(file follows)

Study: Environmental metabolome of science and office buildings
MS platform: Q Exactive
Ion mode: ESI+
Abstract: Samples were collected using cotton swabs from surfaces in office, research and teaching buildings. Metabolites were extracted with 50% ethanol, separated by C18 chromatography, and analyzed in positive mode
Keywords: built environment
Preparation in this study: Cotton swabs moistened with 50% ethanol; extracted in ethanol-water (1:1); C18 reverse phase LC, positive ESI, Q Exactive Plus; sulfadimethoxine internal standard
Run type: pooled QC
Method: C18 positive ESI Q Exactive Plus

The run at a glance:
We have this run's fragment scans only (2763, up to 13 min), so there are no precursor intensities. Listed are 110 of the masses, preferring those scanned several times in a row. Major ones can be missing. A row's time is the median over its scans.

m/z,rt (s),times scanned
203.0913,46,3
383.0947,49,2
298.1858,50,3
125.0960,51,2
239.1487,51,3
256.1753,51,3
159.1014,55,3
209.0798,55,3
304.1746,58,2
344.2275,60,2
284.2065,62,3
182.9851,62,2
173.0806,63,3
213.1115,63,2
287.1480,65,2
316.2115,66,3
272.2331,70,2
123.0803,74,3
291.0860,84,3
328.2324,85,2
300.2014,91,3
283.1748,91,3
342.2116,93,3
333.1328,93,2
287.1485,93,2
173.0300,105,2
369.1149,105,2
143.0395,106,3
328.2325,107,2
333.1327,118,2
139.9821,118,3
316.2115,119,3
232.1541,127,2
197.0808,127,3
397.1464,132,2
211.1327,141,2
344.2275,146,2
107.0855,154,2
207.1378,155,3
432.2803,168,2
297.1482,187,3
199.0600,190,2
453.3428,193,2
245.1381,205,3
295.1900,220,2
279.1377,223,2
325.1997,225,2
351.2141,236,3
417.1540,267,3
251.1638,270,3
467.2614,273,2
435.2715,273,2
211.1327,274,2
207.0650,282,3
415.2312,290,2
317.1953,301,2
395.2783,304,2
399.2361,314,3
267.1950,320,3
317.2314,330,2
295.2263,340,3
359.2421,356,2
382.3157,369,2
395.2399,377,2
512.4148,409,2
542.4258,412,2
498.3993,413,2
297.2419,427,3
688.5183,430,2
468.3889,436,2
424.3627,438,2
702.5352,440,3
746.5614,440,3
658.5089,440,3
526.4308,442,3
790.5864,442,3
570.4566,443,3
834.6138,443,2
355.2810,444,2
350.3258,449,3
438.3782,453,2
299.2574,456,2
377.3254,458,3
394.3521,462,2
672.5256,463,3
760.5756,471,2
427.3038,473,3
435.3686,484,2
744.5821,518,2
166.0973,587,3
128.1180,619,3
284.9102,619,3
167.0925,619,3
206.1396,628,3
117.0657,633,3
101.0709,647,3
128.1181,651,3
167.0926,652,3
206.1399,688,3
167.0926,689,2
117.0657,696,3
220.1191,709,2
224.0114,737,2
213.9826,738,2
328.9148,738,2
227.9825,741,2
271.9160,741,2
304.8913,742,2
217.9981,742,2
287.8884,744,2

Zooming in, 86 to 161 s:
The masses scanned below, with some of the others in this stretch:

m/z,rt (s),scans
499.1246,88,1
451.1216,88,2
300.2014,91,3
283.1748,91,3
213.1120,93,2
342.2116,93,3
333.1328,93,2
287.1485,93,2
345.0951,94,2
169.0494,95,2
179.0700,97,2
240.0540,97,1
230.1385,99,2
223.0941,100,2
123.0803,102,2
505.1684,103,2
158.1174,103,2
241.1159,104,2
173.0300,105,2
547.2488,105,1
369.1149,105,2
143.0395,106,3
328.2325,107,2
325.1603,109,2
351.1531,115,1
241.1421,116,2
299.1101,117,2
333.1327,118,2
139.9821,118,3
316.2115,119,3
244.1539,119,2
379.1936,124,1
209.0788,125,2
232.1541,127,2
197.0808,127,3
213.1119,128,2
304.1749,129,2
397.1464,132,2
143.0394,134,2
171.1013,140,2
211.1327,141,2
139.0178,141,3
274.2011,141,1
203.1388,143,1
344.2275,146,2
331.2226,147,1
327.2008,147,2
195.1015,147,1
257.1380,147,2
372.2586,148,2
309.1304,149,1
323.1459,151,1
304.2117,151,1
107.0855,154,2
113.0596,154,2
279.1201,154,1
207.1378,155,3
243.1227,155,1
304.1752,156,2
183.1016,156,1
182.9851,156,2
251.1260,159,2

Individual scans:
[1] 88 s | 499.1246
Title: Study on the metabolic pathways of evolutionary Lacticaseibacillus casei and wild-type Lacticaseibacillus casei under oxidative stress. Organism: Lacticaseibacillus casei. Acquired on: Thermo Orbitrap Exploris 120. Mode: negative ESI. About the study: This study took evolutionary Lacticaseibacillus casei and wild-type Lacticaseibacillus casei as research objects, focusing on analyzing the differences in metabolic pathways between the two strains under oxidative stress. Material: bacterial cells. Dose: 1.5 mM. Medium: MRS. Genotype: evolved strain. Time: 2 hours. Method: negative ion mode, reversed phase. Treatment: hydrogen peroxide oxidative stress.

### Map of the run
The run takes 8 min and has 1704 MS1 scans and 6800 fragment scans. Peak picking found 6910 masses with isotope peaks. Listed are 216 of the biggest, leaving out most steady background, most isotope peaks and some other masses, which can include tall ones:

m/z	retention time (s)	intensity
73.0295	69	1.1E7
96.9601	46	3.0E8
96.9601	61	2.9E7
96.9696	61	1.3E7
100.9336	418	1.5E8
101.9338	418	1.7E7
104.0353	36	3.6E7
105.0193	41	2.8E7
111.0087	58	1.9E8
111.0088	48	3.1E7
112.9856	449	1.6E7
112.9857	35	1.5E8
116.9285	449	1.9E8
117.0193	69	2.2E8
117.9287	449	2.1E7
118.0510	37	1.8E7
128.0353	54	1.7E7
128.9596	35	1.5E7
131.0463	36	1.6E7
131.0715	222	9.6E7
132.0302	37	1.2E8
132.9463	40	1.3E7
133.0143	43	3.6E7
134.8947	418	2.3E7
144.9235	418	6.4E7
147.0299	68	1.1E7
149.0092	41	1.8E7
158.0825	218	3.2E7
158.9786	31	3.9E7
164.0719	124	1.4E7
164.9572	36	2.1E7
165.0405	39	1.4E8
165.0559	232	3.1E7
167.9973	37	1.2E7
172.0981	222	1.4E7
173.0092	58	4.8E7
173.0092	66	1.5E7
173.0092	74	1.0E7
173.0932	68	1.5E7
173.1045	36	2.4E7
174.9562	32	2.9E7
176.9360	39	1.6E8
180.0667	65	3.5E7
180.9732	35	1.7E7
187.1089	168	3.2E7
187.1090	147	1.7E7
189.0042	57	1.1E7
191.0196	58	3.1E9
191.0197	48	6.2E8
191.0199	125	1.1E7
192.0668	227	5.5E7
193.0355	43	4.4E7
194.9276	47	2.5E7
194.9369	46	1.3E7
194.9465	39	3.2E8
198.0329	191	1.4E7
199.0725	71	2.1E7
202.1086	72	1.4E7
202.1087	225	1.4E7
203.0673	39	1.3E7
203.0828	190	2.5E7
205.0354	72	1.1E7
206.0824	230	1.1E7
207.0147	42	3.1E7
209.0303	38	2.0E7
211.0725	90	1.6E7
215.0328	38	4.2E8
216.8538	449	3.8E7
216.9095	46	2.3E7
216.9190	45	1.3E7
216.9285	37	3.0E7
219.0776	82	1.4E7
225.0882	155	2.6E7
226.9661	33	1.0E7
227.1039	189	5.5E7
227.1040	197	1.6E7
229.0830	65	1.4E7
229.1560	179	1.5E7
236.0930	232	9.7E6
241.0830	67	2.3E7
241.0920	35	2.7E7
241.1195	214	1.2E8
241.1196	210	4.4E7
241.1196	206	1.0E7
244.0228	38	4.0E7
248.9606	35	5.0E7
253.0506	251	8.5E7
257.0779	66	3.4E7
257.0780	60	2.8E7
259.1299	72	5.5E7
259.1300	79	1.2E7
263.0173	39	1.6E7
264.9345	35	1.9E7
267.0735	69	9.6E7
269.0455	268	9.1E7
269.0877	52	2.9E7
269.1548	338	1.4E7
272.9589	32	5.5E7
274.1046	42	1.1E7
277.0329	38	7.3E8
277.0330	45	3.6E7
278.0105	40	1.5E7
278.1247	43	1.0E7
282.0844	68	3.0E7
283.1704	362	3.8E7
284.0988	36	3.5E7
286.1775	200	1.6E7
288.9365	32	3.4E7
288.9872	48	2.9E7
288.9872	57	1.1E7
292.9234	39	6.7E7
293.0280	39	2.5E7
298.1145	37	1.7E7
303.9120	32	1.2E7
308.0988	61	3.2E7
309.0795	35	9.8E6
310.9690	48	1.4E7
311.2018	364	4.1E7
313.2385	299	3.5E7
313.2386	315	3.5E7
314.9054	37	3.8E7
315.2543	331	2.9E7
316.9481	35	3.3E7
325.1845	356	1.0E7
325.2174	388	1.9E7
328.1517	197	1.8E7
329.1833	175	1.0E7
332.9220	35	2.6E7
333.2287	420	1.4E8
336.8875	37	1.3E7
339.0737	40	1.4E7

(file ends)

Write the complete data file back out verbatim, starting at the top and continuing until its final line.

Study: Environmental metabolome of science and office buildings
MS platform: Q Exactive
Ion mode: ESI+
Abstract: Samples were collected using cotton swabs from surfaces in office, research and teaching buildings. Metabolites were extracted with 50% ethanol, separated by C18 chromatography, and analyzed in positive mode
Keywords: built environment
Preparation in this study: Cotton swabs moistened with 50% ethanol; extracted in ethanol-water (1:1); C18 reverse phase LC, positive ESI, Q Exactive Plus; sulfadimethoxine internal standard
Run type: pooled QC
Method: C18 positive ESI Q Exactive Plus

The run at a glance:
We have this run's fragment scans only (2763, up to 13 min), so there are no precursor intensities. Listed are 110 of the masses, preferring those scanned several times in a row. Major ones can be missing. A row's time is the median over its scans.

m/z,rt (s),times scanned
203.0913,46,3
383.0947,49,2
298.1858,50,3
125.0960,51,2
239.1487,51,3
256.1753,51,3
159.1014,55,3
209.0798,55,3
304.1746,58,2
344.2275,60,2
284.2065,62,3
182.9851,62,2
173.0806,63,3
213.1115,63,2
287.1480,65,2
316.2115,66,3
272.2331,70,2
123.0803,74,3
291.0860,84,3
328.2324,85,2
300.2014,91,3
283.1748,91,3
342.2116,93,3
333.1328,93,2
287.1485,93,2
173.0300,105,2
369.1149,105,2
143.0395,106,3
328.2325,107,2
333.1327,118,2
139.9821,118,3
316.2115,119,3
232.1541,127,2
197.0808,127,3
397.1464,132,2
211.1327,141,2
344.2275,146,2
107.0855,154,2
207.1378,155,3
432.2803,168,2
297.1482,187,3
199.0600,190,2
453.3428,193,2
245.1381,205,3
295.1900,220,2
279.1377,223,2
325.1997,225,2
351.2141,236,3
417.1540,267,3
251.1638,270,3
467.2614,273,2
435.2715,273,2
211.1327,274,2
207.0650,282,3
415.2312,290,2
317.1953,301,2
395.2783,304,2
399.2361,314,3
267.1950,320,3
317.2314,330,2
295.2263,340,3
359.2421,356,2
382.3157,369,2
395.2399,377,2
512.4148,409,2
542.4258,412,2
498.3993,413,2
297.2419,427,3
688.5183,430,2
468.3889,436,2
424.3627,438,2
702.5352,440,3
746.5614,440,3
658.5089,440,3
526.4308,442,3
790.5864,442,3
570.4566,443,3
834.6138,443,2
355.2810,444,2
350.3258,449,3
438.3782,453,2
299.2574,456,2
377.3254,458,3
394.3521,462,2
672.5256,463,3
760.5756,471,2
427.3038,473,3
435.3686,484,2
744.5821,518,2
166.0973,587,3
128.1180,619,3
284.9102,619,3
167.0925,619,3
206.1396,628,3
117.0657,633,3
101.0709,647,3
128.1181,651,3
167.0926,652,3
206.1399,688,3
167.0926,689,2
117.0657,696,3
220.1191,709,2
224.0114,737,2
213.9826,738,2
328.9148,738,2
227.9825,741,2
271.9160,741,2
304.8913,742,2
217.9981,742,2
287.8884,744,2

Zooming in, 86 to 161 s:
The masses scanned below, with some of the others in this stretch:

m/z,rt (s),scans
499.1246,88,1
451.1216,88,2
300.2014,91,3
283.1748,91,3
213.1120,93,2
342.2116,93,3
333.1328,93,2
287.1485,93,2
345.0951,94,2
169.0494,95,2
179.0700,97,2
240.0540,97,1
230.1385,99,2
223.0941,100,2
123.0803,102,2
505.1684,103,2
158.1174,103,2
241.1159,104,2
173.0300,105,2
547.2488,105,1
369.1149,105,2
143.0395,106,3
328.2325,107,2
325.1603,109,2
351.1531,115,1
241.1421,116,2
299.1101,117,2
333.1327,118,2
139.9821,118,3
316.2115,119,3
244.1539,119,2
379.1936,124,1
209.0788,125,2
232.1541,127,2
197.0808,127,3
213.1119,128,2
304.1749,129,2
397.1464,132,2
143.0394,134,2
171.1013,140,2
211.1327,141,2
139.0178,141,3
274.2011,141,1
203.1388,143,1
344.2275,146,2
331.2226,147,1
327.2008,147,2
195.1015,147,1
257.1380,147,2
372.2586,148,2
309.1304,149,1
323.1459,151,1
304.2117,151,1
107.0855,154,2
113.0596,154,2
279.1201,154,1
207.1378,155,3
243.1227,155,1
304.1752,156,2
183.1016,156,1
182.9851,156,2
251.1260,159,2

Individual scans:
[1] 88 s | 499.1246
Title: Study on the metabolic pathways of evolutionary Lacticaseibacillus casei and wild-type Lacticaseibacillus casei under oxidative stress. Organism: Lacticaseibacillus casei. Acquired on: Thermo Orbitrap Exploris 120. Mode: negative ESI. About the study: This study took evolutionary Lacticaseibacillus casei and wild-type Lacticaseibacillus casei as research objects, focusing on analyzing the differences in metabolic pathways between the two strains under oxidative stress. Material: bacterial cells. Dose: 1.5 mM. Medium: MRS. Genotype: evolved strain. Time: 2 hours. Method: negative ion mode, reversed phase. Treatment: hydrogen peroxide oxidative stress.

### Map of the run
The run takes 8 min and has 1704 MS1 scans and 6800 fragment scans. Peak picking found 6910 masses with isotope peaks. Listed are 216 of the biggest, leaving out most steady background, most isotope peaks and some other masses, which can include tall ones:

m/z	retention time (s)	intensity
73.0295	69	1.1E7
96.9601	46	3.0E8
96.9601	61	2.9E7
96.9696	61	1.3E7
100.9336	418	1.5E8
101.9338	418	1.7E7
104.0353	36	3.6E7
105.0193	41	2.8E7
111.0087	58	1.9E8
111.0088	48	3.1E7
112.9856	449	1.6E7
112.9857	35	1.5E8
116.9285	449	1.9E8
117.0193	69	2.2E8
117.9287	449	2.1E7
118.0510	37	1.8E7
128.0353	54	1.7E7
128.9596	35	1.5E7
131.0463	36	1.6E7
131.0715	222	9.6E7
132.0302	37	1.2E8
132.9463	40	1.3E7
133.0143	43	3.6E7
134.8947	418	2.3E7
144.9235	418	6.4E7
147.0299	68	1.1E7
149.0092	41	1.8E7
158.0825	218	3.2E7
158.9786	31	3.9E7
164.0719	124	1.4E7
164.9572	36	2.1E7
165.0405	39	1.4E8
165.0559	232	3.1E7
167.9973	37	1.2E7
172.0981	222	1.4E7
173.0092	58	4.8E7
173.0092	66	1.5E7
173.0092	74	1.0E7
173.0932	68	1.5E7
173.1045	36	2.4E7
174.9562	32	2.9E7
176.9360	39	1.6E8
180.0667	65	3.5E7
180.9732	35	1.7E7
187.1089	168	3.2E7
187.1090	147	1.7E7
189.0042	57	1.1E7
191.0196	58	3.1E9
191.0197	48	6.2E8
191.0199	125	1.1E7
192.0668	227	5.5E7
193.0355	43	4.4E7
194.9276	47	2.5E7
194.9369	46	1.3E7
194.9465	39	3.2E8
198.0329	191	1.4E7
199.0725	71	2.1E7
202.1086	72	1.4E7
202.1087	225	1.4E7
203.0673	39	1.3E7
203.0828	190	2.5E7
205.0354	72	1.1E7
206.0824	230	1.1E7
207.0147	42	3.1E7
209.0303	38	2.0E7
211.0725	90	1.6E7
215.0328	38	4.2E8
216.8538	449	3.8E7
216.9095	46	2.3E7
216.9190	45	1.3E7
216.9285	37	3.0E7
219.0776	82	1.4E7
225.0882	155	2.6E7
226.9661	33	1.0E7
227.1039	189	5.5E7
227.1040	197	1.6E7
229.0830	65	1.4E7
229.1560	179	1.5E7
236.0930	232	9.7E6
241.0830	67	2.3E7
241.0920	35	2.7E7
241.1195	214	1.2E8
241.1196	210	4.4E7
241.1196	206	1.0E7
244.0228	38	4.0E7
248.9606	35	5.0E7
253.0506	251	8.5E7
257.0779	66	3.4E7
257.0780	60	2.8E7
259.1299	72	5.5E7
259.1300	79	1.2E7
263.0173	39	1.6E7
264.9345	35	1.9E7
267.0735	69	9.6E7
269.0455	268	9.1E7
269.0877	52	2.9E7
269.1548	338	1.4E7
272.9589	32	5.5E7
274.1046	42	1.1E7
277.0329	38	7.3E8
277.0330	45	3.6E7
278.0105	40	1.5E7
278.1247	43	1.0E7
282.0844	68	3.0E7
283.1704	362	3.8E7
284.0988	36	3.5E7
286.1775	200	1.6E7
288.9365	32	3.4E7
288.9872	48	2.9E7
288.9872	57	1.1E7
292.9234	39	6.7E7
293.0280	39	2.5E7
298.1145	37	1.7E7
303.9120	32	1.2E7
308.0988	61	3.2E7
309.0795	35	9.8E6
310.9690	48	1.4E7
311.2018	364	4.1E7
313.2385	299	3.5E7
313.2386	315	3.5E7
314.9054	37	3.8E7
315.2543	331	2.9E7
316.9481	35	3.3E7
325.1845	356	1.0E7
325.2174	388	1.9E7
328.1517	197	1.8E7
329.1833	175	1.0E7
332.9220	35	2.6E7
333.2287	420	1.4E8
336.8875	37	1.3E7
339.0737	40	1.4E7